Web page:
Compositional effects push up average weekly earnings at the end of 2020
- Pay growth ended 2020 better than it had started. Average weekly earnings including bonuses (AWE) among employees increased from 2.8% in October to 3.6% in November 2020.
- The increase was driven by the compositional effects from a fall in the number and proportion of lower-paid jobs.
- Excluding composition effects, underlying pay growth was probably much lower as evidenced by surveys indicating a decline in starting pay and a large fraction of pay freeze during pay settlements.
- We forecast AWE to moderate from 3.6% in the fourth quarter of 2020 to 2.7% in the first quarter of 2021. This forecast is highly uncertain because of the composition effects resulting from an expected rise in the number of furloughed employees during the current lockdown that may extend longer than expected.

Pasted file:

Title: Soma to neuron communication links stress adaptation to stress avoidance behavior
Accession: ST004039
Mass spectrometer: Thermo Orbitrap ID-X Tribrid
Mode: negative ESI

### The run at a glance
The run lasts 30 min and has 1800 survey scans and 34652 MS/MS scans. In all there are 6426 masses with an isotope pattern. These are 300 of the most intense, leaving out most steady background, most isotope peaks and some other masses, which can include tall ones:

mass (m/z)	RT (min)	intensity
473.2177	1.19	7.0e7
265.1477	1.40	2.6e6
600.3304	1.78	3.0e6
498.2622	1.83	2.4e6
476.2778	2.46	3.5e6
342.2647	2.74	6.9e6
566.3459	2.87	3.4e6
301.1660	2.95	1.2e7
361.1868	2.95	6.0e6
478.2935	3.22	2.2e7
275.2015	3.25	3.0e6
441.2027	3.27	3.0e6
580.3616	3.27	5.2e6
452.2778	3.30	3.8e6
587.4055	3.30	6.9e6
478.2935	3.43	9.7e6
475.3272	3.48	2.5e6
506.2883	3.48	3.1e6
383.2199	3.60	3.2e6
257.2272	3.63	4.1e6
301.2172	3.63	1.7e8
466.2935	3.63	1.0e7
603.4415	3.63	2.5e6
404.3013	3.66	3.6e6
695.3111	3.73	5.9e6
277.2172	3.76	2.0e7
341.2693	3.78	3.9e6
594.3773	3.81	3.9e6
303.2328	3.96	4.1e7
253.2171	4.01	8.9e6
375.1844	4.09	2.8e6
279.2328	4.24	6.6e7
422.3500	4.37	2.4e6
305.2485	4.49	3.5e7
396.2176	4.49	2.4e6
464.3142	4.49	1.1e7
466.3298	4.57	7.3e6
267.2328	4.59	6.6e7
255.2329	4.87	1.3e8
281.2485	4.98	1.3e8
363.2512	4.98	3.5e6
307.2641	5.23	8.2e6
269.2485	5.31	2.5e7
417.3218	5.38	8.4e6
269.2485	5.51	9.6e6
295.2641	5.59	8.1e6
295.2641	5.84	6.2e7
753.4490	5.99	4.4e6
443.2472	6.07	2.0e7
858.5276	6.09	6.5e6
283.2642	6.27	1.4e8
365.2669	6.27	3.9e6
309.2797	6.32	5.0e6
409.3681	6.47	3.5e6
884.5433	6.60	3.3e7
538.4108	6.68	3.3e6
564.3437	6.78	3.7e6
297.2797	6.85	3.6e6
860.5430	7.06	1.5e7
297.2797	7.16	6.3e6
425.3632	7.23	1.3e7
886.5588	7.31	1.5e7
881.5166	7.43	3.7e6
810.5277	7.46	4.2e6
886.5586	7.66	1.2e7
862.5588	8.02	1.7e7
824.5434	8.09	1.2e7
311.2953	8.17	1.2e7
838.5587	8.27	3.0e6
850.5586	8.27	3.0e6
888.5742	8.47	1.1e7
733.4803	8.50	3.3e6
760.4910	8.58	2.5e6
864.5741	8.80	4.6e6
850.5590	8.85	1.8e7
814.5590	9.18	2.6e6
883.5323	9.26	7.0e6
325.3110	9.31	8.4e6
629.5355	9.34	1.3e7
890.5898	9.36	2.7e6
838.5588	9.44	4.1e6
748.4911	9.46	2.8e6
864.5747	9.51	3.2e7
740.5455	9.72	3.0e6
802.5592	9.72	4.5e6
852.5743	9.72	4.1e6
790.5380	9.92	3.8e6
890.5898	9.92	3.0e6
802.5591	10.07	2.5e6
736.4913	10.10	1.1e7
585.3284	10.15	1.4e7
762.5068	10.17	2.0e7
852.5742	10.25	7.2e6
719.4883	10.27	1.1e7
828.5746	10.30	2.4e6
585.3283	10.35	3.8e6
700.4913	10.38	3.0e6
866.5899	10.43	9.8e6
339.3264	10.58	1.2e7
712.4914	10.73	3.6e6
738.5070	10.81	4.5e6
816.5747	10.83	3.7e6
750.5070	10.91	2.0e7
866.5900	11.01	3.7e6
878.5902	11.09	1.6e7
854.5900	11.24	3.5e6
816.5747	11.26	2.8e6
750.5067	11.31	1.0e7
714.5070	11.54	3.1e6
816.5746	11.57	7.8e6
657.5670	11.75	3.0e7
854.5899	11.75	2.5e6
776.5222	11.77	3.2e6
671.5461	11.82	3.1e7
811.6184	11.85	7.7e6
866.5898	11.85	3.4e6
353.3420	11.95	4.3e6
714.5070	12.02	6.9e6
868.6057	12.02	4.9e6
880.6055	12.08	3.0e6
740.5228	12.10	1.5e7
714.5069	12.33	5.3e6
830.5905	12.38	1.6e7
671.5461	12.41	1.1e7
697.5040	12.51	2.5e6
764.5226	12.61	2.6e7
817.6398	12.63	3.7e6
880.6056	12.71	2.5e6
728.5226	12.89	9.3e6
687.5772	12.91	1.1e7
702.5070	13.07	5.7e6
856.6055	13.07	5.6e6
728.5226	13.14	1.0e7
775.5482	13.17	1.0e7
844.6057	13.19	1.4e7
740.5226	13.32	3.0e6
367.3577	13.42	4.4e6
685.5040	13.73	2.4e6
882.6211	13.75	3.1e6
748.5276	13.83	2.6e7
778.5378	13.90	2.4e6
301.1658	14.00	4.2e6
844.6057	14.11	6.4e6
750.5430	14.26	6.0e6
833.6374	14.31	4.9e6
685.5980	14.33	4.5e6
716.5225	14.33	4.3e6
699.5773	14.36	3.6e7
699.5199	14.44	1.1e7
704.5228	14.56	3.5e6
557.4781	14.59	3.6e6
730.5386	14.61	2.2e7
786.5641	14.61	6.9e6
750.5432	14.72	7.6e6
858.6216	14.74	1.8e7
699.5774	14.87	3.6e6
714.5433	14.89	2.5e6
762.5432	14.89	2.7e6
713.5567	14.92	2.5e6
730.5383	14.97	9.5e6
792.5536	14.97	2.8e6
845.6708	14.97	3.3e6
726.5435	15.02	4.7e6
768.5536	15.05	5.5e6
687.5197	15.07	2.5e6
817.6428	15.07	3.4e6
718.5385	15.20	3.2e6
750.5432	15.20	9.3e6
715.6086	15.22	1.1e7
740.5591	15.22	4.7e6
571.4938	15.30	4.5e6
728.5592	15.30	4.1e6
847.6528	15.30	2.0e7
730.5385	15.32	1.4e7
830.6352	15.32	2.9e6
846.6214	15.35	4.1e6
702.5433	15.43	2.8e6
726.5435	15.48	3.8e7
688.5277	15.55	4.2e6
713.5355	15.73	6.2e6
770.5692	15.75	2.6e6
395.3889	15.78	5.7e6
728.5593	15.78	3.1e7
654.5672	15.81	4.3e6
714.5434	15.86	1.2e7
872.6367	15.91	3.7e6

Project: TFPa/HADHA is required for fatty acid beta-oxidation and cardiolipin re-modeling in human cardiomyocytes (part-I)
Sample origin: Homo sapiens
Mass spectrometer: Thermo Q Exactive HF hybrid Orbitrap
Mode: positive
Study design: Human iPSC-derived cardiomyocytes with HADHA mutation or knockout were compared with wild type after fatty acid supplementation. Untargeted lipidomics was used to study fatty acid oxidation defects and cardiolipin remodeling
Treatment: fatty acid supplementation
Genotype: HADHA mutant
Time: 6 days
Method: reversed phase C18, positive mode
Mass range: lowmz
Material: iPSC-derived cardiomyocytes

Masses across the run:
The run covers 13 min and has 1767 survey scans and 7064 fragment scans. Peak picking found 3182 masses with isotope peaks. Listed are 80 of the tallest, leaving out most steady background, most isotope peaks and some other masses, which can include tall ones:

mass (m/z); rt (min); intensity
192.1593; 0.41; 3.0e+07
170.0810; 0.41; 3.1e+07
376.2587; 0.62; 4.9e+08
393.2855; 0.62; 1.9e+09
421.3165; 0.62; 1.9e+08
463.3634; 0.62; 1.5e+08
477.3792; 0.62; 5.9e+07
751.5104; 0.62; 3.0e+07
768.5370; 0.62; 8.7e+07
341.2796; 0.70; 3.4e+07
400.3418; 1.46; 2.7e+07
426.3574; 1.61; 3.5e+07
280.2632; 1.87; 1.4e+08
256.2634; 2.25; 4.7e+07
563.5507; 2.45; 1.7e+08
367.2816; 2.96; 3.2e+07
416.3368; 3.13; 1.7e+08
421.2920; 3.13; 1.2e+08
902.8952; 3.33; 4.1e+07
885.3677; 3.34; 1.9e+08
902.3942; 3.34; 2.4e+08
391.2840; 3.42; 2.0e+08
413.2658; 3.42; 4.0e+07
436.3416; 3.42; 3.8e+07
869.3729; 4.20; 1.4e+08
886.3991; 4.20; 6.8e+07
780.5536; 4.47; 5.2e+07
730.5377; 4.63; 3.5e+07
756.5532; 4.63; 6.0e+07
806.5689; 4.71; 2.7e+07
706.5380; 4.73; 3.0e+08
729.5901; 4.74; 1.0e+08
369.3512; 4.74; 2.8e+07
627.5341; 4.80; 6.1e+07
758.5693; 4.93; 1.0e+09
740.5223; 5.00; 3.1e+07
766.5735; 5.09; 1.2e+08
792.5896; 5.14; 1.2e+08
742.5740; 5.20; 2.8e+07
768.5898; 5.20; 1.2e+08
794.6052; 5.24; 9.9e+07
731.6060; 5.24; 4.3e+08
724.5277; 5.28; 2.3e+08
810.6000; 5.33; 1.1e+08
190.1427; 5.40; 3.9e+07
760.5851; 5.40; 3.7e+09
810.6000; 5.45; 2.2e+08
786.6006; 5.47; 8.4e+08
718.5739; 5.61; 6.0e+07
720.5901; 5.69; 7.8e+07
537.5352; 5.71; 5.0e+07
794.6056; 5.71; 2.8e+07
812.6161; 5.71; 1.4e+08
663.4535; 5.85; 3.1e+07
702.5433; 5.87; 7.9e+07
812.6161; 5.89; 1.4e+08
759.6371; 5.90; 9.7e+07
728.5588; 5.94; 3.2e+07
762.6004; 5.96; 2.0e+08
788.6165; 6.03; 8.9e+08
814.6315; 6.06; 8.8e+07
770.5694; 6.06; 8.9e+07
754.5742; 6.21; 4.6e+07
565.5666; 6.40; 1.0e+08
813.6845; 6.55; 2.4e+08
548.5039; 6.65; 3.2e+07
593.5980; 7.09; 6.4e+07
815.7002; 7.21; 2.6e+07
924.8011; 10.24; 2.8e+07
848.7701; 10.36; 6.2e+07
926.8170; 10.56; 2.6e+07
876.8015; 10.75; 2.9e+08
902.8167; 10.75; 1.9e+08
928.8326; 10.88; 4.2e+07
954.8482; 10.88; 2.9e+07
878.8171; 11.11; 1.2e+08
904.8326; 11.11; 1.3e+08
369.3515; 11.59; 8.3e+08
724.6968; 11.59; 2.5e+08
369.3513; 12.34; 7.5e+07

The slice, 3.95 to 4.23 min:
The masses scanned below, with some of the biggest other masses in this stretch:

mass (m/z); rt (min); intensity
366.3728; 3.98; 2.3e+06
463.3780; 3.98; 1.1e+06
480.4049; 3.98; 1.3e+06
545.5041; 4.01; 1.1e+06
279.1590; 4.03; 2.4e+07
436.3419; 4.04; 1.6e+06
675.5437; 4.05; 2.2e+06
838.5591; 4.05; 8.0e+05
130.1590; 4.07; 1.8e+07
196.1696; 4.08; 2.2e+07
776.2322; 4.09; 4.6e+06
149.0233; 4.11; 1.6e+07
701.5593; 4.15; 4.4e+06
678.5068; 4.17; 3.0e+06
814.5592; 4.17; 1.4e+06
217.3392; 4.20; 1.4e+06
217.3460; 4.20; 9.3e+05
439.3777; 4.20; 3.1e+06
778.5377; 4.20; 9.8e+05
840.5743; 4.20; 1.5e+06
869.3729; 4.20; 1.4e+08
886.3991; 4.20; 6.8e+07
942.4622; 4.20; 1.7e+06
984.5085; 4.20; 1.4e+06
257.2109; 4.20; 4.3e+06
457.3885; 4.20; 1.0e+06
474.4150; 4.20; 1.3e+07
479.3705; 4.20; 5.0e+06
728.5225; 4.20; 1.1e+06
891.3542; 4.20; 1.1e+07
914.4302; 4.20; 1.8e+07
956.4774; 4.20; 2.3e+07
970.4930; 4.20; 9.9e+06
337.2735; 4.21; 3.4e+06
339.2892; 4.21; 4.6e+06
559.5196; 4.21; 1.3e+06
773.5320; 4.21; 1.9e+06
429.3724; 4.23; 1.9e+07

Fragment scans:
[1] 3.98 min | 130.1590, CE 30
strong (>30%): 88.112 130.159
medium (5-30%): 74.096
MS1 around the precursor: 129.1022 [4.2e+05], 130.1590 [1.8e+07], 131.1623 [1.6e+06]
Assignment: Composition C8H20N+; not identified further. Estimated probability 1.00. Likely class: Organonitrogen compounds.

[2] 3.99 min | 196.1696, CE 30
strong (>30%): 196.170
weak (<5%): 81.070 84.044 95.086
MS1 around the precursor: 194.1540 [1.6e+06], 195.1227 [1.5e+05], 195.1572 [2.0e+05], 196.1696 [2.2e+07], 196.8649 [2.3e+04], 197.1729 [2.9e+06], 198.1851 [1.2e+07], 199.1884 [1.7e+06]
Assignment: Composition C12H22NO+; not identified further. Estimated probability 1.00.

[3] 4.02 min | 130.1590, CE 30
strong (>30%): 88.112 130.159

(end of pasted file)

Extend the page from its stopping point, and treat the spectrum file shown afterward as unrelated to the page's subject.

“Despite a late surge in average pay driven by composition effects, 2020 will probably end up being the worst year for total pay growth since 2014, with AWE growing at 1½ per cent on average. Pay freeze for a large part of the labour force, in addition to lost income during the time spent in furlough have put more strain on the labour market than the latest pay numbers suggest. Given the current course of the pandemic and the pace of the recovery, unemployment could rise to more than 7 per cent even with a successful vaccination campaign”.
Senior Economist, NIESR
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